New York mayor Bill de Blasio may have named St Patrick's Day "Gerry Adams' Day" this weekend, but behind the scenes it was the DUP who were making waves in Washington during the St Patrick's Day celebrations.
This year, among the sea of green and bowls of shamrock, members of the DUP were a quiet presence in Washington, gaining access to centres of power that were off limits to others.
On Thursday, after the shamrock ceremony in the White House a DUP delegation was among the attendees at a private party thrown by House Speaker Paul Ryan. They also held meetings with Mike Pence, the vice-president and prominent evangelical Christian.
Chief among them was Ian Paisley jnr, MP for North Antrim and son of DUP founder Ian Paisley.
“I think the tide is turning in terms of unionists in America,” he tells me as he stands below an Andy Warhol portrait of Queen Elizabeth in the British embassy in Washington.
“Unionists are now very comfortable in their skin coming out here, talking to the Irish American caucus and explaining to them that actually there is another case here, a legitimate case. There is finally a realisation that it’s not just all a green agenda.”
“Frankly there is now a better understanding of the nuances, of the other side. Who would have thought that Peter King would have mentioned Ian Paisley, mentioned me in his speech?” he says of the New York congressman, a long-time Sinn Féin supporter, who spoke about the peace process during the annual Ireland Funds St Patrick’s Day gala on Wednesday night.
Among the DUP delegation in town this week were MLAs Edwin Poots, Paul Givan and Jonathan Buckley. But much of the DUP’s new-found access in Washington is down to Ian Paisley jnr and his early support for the Trump administration.
He says the election of Donald Trump has been a “game-changer” for the unionist voice in Washington.
Trump’s connection with the Paisleys stretches back more than 10 years, when the businessman was looking at investing in a project in Northern Ireland. Paisley jnr and his father directly contacted Trump, continuing this engagement through the years.
“I got to know him in 2006, kept in regular contact with him and his family, including during the election campaign, so when he won the race, that gave me a little bit of an edge over others. I’m certainly willing to use that to my advantage for my constituency and my community.”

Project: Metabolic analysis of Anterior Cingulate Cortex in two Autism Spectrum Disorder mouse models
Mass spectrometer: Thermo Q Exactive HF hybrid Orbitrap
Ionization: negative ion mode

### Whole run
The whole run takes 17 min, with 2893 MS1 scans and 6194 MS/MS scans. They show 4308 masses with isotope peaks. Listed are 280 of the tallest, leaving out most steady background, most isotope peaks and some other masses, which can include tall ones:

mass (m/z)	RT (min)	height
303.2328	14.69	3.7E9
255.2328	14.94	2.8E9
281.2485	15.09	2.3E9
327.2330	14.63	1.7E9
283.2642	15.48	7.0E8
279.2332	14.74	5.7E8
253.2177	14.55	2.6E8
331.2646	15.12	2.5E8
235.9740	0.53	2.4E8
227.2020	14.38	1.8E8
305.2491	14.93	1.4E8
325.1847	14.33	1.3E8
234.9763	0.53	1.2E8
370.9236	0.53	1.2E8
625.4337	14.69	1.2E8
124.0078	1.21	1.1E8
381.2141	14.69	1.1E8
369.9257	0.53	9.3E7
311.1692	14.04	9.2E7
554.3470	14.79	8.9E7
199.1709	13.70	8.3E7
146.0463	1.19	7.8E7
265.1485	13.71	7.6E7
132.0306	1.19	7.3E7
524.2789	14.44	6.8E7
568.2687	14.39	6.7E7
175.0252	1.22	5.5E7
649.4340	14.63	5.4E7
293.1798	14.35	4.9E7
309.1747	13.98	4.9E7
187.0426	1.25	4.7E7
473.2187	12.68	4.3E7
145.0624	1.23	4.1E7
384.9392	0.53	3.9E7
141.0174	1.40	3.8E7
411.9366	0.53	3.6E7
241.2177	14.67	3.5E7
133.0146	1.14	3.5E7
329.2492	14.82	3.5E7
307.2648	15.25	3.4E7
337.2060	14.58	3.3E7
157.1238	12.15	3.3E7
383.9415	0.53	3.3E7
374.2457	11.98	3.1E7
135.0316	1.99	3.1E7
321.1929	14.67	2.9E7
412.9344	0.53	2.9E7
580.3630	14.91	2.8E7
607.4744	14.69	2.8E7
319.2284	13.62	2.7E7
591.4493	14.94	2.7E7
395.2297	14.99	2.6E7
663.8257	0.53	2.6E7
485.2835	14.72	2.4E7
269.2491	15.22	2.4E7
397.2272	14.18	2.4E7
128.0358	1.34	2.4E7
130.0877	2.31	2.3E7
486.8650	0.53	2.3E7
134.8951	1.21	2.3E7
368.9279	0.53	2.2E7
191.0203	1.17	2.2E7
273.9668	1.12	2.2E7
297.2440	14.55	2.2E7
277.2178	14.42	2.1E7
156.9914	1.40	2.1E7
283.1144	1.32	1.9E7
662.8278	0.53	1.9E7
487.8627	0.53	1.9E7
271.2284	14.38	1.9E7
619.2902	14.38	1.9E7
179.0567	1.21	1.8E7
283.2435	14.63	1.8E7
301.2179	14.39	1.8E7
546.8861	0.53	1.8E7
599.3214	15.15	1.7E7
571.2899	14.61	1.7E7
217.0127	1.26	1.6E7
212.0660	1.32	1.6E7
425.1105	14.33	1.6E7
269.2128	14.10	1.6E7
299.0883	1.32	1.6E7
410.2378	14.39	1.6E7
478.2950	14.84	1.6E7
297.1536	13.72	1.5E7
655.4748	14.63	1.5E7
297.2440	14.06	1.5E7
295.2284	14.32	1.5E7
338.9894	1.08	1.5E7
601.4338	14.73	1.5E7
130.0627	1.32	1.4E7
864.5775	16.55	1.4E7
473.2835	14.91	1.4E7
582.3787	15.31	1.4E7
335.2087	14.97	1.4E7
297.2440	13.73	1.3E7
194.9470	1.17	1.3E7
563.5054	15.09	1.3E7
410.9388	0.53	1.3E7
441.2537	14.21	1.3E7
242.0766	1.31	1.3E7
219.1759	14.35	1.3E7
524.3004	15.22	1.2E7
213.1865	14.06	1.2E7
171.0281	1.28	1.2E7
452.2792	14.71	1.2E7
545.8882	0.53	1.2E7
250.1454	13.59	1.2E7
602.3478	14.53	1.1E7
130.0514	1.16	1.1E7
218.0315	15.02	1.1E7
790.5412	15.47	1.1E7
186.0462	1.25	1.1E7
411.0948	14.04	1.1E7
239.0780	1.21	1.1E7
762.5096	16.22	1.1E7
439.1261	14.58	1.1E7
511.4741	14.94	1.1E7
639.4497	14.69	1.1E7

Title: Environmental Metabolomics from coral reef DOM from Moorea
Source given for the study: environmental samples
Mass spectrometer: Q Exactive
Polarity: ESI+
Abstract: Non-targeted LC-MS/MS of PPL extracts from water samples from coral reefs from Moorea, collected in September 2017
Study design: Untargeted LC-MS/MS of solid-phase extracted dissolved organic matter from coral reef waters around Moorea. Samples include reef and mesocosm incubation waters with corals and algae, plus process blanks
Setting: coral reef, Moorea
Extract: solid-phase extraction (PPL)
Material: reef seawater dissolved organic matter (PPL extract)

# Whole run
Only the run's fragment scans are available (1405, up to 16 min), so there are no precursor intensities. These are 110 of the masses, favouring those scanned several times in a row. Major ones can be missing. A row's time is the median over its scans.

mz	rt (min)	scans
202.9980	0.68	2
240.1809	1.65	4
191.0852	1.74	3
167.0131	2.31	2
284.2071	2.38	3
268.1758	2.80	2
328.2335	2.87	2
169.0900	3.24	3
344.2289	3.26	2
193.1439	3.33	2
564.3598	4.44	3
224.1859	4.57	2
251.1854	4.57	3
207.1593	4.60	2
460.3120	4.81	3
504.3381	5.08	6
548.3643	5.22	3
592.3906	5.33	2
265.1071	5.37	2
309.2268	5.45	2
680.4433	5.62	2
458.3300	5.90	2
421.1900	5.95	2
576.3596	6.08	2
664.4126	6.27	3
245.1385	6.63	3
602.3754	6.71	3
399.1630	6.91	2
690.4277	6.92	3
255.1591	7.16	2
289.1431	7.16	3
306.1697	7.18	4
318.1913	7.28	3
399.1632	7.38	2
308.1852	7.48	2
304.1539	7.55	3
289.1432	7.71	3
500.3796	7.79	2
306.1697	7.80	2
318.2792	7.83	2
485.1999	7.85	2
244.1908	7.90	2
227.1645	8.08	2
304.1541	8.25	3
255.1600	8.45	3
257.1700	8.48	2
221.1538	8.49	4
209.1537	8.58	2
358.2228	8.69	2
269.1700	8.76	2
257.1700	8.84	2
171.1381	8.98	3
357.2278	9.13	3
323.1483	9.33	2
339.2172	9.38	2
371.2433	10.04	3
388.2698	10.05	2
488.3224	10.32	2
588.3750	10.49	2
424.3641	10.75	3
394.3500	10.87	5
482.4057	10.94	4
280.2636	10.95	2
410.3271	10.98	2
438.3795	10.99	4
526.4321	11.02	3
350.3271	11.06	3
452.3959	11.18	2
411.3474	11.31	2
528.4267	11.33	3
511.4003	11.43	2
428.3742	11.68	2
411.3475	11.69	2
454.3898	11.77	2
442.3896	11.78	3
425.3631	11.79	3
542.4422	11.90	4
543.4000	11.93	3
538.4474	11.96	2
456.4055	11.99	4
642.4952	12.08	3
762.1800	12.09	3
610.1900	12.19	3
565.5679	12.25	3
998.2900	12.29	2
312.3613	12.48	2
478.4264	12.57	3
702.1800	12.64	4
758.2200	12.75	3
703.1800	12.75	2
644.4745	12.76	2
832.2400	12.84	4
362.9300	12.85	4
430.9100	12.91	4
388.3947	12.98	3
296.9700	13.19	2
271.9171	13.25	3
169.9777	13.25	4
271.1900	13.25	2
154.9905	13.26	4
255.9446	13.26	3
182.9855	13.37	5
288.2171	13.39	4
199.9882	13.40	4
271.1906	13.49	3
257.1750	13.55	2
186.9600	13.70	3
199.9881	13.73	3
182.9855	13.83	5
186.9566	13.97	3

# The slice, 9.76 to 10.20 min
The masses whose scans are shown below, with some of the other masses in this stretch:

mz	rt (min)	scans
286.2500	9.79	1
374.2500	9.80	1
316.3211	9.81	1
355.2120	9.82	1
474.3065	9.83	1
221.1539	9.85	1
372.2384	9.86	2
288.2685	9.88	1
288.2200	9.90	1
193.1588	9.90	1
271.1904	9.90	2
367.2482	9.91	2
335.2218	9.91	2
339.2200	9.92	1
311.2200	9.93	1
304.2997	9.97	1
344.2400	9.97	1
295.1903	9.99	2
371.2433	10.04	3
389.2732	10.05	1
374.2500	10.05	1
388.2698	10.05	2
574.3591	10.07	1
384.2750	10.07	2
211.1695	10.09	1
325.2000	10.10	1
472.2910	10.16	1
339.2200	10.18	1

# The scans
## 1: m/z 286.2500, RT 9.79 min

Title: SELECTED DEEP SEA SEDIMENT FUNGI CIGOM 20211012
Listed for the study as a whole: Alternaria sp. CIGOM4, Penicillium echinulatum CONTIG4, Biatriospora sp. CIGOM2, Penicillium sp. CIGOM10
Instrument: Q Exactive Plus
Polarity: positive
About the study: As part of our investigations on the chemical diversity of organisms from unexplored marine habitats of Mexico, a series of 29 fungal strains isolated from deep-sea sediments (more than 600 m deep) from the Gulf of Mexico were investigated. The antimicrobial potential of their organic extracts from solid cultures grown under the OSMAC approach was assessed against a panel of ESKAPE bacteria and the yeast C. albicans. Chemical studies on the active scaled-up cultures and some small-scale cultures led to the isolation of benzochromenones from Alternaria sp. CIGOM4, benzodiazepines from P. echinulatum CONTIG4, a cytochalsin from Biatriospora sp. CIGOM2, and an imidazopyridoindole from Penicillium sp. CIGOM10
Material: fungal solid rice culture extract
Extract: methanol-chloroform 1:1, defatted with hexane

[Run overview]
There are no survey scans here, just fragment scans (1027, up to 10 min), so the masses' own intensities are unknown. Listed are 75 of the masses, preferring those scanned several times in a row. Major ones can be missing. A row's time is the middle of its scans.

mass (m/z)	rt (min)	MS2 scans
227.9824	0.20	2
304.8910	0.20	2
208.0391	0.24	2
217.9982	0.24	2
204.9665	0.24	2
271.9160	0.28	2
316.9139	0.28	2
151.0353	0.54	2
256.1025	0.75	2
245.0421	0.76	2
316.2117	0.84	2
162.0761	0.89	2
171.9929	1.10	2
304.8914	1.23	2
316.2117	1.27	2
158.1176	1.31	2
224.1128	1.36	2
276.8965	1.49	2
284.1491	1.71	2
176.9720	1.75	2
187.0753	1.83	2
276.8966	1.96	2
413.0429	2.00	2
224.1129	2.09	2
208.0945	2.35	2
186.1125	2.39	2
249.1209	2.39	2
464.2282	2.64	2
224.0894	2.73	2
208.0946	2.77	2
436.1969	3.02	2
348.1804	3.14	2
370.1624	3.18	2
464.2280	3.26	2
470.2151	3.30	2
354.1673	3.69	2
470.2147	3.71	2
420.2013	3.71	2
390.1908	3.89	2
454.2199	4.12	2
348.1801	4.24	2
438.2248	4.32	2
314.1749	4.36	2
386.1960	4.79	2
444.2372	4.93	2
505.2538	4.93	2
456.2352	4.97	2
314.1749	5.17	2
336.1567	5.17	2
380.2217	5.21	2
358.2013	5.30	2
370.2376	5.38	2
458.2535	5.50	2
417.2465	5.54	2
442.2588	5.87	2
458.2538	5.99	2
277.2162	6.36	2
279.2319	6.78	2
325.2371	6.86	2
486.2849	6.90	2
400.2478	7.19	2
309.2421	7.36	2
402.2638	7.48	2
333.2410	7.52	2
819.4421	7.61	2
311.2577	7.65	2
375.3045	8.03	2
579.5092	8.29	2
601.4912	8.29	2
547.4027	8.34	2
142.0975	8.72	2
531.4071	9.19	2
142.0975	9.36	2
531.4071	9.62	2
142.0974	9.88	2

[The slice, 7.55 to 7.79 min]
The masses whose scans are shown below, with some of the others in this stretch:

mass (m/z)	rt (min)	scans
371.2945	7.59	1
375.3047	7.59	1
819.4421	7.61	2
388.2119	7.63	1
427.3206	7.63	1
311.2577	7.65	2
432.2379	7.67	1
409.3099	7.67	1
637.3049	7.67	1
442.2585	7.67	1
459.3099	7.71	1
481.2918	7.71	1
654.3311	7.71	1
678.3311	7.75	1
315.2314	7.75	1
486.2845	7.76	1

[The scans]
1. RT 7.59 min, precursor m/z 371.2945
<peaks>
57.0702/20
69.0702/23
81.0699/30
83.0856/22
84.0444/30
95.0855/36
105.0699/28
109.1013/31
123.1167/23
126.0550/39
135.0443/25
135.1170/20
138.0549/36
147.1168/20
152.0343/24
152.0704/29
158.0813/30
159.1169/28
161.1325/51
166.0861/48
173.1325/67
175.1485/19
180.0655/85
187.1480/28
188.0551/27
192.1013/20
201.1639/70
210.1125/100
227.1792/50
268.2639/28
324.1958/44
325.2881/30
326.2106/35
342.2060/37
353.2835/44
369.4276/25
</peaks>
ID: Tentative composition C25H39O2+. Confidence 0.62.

Paisley was invited to the private reception with the Trump and Pence families along with the Taoiseach in the White House after Thursday’s ceremony.
Paisley, as well as other senior members of the DUP, has also built up strong links with the vice-president. An evangelical Christian who grew up in an Irish-American Catholic family in Indiana but converted from Catholicism as an adult, Mike Pence has been a powerful voice for the religious right in the Trump administration. He has helped drive through conservative measures, from restrictions on abortion laws to Trump’s signing of an executive order on religious liberty.
Paisley first met the vice-president a year and a half ago. Their connection has developed through a personal contact. Performers who are personal friends of the Paisleys have performed in Pence’s own home on several occasions.
Paisley says he had a “very, very good conversation” with Mike Pence this week. “It was very beneficial for him to recognise the nuance about Northern Ireland.”
As for Trump, Ian Paisley’s next focus is on a possible visit to Ireland by the 45th president of the United States.
“If he has an opportunity to visit we want to make sure he visits Northern Ireland. He would be very welcome.”
Noting his interest in golf and golf tourism he says: “We have the Irish Open this year, we have the British Open next year. There are opportunities that he is aware of and which I’ve written to him about,” he says. “He would be very welcome.”